The rise in technology in recent years has reshaped how customers use and interact with their trades. The days of simply picking up the phone or enjoying long, leisurely lunches are of a bygone era, but brokerages have to strike a careful balance between offering a personal touch and keeping pace with the rapid digitalisation of the markets.

Mr Craddock says: “Previously, the most successful sales guys were those who had the best rapport with their clients and that came from face-to-face and over-the-phone contact. That industry has disappeared now, but it’s important not to forget the personal touch because that’s what builds loyalty and long-lasting relationships.”

What is clear is that firms must develop an understanding of their clients’ trading preferences to tailor their offering and ensure customer satisfaction. Those who fail to respond to the changing dynamics will fall behind.

Danny Cox, head of communications at Hargreaves Lansdown, says the firm has noticed a significant increase in the number of clients looking to interact on their mobile device, be it a phone or tablet.

He says: “We survey our clients and listen to what they want and respond accordingly so we can make their experience as desirable as possible. The huge growth in digitalisation has meant clients have migrated from telephone and post to online. If a firm doesn’t allow mobile capability for their clients then they really have been left behind.”

Hargreaves Lansdown recently relaunched its mobile app and, for Mr Cox, the focus has been on enhancing the functions that clients really want rather than creating an all-singing, all-dancing app.

The firm also has around 220 people working on its telephone helpdesk, and invests a lot of time and resources in training staff so clients can receive an immediate answer.

While online interaction has gathered a great deal of pace, it’s still important as a business to offer offline support

Mr Cox says: “A lot of the time, people just want to confirm something they’ve read and ensure they’ve understood it properly. While online interaction has gathered a great deal of pace, it’s still important as a business to offer offline support. We really mould our training and help around what our clients want.”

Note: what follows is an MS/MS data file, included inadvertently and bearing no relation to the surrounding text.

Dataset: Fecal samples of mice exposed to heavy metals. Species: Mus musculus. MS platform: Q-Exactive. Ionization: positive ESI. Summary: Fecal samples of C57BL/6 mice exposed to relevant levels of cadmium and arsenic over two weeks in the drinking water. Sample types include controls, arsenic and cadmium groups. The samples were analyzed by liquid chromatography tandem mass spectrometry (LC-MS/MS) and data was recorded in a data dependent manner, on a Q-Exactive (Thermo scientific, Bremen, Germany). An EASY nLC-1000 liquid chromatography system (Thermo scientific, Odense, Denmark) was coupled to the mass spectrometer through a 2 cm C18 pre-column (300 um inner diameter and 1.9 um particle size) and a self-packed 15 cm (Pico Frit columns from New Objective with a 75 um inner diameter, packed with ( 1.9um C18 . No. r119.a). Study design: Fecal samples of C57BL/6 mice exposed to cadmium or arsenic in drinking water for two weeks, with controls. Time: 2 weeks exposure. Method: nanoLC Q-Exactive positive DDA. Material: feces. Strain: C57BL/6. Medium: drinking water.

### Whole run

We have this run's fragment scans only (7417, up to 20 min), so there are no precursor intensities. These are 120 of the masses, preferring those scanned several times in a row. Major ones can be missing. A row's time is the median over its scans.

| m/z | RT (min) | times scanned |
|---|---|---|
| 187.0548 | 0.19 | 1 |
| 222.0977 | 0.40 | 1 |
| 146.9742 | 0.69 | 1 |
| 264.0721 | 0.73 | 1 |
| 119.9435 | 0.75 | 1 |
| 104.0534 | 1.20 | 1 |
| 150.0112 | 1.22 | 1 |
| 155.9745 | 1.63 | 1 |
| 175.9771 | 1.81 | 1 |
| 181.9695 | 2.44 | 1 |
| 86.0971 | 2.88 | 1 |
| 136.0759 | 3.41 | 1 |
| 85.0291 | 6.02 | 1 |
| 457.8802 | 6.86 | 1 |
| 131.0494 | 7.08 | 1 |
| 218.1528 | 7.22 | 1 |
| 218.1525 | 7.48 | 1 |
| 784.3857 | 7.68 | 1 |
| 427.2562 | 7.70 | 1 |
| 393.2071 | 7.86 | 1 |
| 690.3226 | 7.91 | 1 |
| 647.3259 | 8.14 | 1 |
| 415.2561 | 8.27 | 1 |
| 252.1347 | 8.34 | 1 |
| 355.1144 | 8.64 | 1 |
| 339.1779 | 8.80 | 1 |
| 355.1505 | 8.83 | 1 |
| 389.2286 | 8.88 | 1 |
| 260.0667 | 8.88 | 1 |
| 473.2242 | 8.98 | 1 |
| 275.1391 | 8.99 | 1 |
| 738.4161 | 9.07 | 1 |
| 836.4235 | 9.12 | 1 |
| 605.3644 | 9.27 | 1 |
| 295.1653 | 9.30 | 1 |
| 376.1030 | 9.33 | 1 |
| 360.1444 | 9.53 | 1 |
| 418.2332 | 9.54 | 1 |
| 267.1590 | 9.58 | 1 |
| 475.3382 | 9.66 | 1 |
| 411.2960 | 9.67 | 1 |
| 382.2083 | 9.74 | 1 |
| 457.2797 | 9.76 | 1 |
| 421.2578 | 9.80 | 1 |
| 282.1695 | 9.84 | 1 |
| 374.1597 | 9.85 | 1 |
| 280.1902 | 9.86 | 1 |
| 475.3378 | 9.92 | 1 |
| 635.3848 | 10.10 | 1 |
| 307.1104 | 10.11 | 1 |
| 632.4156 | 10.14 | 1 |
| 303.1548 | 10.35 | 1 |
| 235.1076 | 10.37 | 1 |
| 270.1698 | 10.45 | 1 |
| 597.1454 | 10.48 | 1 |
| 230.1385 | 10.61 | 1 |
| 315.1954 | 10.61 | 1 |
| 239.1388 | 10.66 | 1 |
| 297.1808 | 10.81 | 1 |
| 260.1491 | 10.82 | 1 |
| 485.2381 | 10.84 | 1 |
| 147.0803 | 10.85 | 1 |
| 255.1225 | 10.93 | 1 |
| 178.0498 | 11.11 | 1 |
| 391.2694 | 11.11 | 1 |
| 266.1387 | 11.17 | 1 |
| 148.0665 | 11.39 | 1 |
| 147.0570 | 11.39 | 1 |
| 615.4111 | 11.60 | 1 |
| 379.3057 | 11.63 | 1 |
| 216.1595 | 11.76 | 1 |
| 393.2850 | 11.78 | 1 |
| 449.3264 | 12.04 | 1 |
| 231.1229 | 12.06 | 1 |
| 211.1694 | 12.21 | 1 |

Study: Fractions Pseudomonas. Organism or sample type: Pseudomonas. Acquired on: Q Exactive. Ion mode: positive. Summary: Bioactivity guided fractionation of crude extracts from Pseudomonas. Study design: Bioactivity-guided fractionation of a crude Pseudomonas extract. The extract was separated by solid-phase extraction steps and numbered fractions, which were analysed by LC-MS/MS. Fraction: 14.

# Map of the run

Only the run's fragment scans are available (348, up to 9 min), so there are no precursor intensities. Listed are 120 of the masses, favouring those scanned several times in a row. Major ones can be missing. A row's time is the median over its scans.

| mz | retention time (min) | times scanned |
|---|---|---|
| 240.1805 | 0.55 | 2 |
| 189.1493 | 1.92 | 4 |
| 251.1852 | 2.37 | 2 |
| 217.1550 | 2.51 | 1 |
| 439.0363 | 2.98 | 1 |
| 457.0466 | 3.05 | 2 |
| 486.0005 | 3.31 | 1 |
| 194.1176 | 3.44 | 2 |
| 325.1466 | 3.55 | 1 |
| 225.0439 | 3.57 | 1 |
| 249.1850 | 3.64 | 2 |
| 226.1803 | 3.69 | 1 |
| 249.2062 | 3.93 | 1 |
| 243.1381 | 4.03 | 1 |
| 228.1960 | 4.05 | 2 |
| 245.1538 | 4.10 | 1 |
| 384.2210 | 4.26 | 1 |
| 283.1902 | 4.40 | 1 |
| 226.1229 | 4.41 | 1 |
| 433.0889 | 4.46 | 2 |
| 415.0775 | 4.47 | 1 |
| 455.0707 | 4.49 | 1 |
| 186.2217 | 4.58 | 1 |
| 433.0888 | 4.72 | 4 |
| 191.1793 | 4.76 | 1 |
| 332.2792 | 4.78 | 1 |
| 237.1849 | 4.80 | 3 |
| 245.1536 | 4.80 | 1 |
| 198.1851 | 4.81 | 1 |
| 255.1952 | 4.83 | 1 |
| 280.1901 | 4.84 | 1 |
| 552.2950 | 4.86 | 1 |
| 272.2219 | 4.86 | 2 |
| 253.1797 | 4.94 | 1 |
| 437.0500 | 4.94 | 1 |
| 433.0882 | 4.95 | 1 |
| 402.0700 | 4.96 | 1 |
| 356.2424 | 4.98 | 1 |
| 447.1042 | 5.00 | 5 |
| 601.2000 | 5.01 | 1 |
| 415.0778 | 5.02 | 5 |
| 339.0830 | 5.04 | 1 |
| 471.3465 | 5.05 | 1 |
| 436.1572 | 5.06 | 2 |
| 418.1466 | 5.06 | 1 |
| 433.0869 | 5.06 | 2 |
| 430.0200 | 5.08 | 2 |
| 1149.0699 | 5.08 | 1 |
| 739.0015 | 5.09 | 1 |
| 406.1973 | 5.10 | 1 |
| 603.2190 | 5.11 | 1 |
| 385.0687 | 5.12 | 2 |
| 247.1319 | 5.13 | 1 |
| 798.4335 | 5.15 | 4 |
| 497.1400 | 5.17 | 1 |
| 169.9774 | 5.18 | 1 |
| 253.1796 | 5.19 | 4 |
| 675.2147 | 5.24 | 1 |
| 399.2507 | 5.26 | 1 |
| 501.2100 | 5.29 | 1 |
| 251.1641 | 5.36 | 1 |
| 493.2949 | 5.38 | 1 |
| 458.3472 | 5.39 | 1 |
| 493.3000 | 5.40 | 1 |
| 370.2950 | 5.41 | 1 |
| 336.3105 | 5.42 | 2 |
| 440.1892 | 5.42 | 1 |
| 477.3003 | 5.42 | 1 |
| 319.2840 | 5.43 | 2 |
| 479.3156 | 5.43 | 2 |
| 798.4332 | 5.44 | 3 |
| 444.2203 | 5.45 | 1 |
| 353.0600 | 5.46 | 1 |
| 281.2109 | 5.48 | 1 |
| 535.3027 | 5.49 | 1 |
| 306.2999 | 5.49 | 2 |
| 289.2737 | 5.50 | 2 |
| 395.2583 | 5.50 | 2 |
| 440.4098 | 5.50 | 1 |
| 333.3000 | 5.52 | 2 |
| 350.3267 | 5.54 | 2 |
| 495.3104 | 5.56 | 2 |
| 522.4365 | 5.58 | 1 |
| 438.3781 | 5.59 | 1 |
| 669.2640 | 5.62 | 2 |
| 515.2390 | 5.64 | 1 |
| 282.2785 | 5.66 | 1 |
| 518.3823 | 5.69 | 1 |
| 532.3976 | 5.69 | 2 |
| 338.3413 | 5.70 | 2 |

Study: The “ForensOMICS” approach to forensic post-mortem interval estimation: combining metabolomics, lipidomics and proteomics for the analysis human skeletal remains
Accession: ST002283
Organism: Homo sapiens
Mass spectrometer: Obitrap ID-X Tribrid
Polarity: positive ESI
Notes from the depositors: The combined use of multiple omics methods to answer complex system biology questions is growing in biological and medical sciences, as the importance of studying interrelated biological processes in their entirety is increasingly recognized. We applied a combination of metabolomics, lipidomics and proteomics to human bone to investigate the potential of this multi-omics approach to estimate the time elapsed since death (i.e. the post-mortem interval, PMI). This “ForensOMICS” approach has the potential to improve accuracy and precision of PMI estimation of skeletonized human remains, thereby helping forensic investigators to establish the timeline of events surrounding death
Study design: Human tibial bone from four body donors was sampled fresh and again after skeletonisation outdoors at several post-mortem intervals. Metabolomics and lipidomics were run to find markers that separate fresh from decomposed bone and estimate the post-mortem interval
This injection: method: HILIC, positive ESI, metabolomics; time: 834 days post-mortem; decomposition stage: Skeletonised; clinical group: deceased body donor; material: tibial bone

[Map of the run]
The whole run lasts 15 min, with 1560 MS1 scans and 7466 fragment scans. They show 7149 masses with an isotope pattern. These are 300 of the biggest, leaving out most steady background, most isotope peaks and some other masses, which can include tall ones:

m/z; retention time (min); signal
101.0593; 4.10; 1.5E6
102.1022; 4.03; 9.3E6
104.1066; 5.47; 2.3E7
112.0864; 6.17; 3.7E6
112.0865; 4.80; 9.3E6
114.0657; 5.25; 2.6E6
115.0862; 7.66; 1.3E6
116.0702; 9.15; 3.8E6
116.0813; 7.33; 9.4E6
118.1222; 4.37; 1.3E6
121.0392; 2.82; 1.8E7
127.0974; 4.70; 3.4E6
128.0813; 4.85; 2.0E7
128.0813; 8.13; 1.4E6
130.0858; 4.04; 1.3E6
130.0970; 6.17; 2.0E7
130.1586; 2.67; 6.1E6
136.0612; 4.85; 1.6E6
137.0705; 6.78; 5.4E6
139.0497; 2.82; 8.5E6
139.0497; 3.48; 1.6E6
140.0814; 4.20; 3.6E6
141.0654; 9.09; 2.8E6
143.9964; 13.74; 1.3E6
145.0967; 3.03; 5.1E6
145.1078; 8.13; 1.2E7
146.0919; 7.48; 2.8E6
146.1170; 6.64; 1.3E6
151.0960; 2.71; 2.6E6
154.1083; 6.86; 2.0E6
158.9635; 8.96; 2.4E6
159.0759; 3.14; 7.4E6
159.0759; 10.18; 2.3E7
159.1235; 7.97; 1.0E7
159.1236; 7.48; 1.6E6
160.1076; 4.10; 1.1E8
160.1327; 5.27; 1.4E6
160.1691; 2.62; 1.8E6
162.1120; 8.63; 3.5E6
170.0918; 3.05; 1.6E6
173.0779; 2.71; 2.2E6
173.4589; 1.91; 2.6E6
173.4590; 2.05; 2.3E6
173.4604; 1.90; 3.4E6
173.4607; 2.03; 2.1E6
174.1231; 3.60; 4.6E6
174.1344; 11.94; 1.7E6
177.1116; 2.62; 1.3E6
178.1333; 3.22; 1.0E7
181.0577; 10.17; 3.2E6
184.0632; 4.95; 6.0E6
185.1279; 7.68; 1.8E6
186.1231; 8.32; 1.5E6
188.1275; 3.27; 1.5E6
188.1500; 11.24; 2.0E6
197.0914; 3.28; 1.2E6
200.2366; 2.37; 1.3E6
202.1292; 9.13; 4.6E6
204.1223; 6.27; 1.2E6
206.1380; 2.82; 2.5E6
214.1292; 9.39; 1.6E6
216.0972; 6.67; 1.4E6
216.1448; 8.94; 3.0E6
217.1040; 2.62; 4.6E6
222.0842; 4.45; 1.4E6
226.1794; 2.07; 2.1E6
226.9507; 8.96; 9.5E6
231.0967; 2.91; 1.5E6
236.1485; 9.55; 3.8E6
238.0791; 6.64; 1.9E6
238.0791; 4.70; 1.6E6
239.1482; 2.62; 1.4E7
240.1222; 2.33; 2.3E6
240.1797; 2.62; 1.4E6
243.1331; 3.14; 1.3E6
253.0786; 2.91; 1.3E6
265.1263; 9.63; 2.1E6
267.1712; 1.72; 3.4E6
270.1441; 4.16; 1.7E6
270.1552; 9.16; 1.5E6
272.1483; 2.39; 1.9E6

With more than a million clients, is it difficult for the larger outfits to retain their personal touch? Not so, according to Mr Cox, who says Hargreaves Lansdown prides itself in providing a personal touch in spite of size.

He says: “That personal touch really comes into play when people need support. We make sure that we never send automated responses; our clients can be assured that they will receive a comprehensive answer from a real person within a matter of hours.”

However, giving clients the best possible experience does not solely depend on the level of customer service, but through creating a transparent and secure trading environment. While the UK’s financial services industry is undeniably an innovator, its reputation for trust and honesty still lags many other industries.

Introduction of the second European Union Markets in Financial Instruments Directive in January 2018 will seek to make investing more transparent for retail and institutional investors, and brokerages that have already embraced this changing tide will lead the way.

Mr Craddock concludes: “Ensuring people know what they’re doing is crucial. You can’t give someone a product with no understanding of what it is, and I think the more education, discussion and transparency we can create, the better for the industry overall.”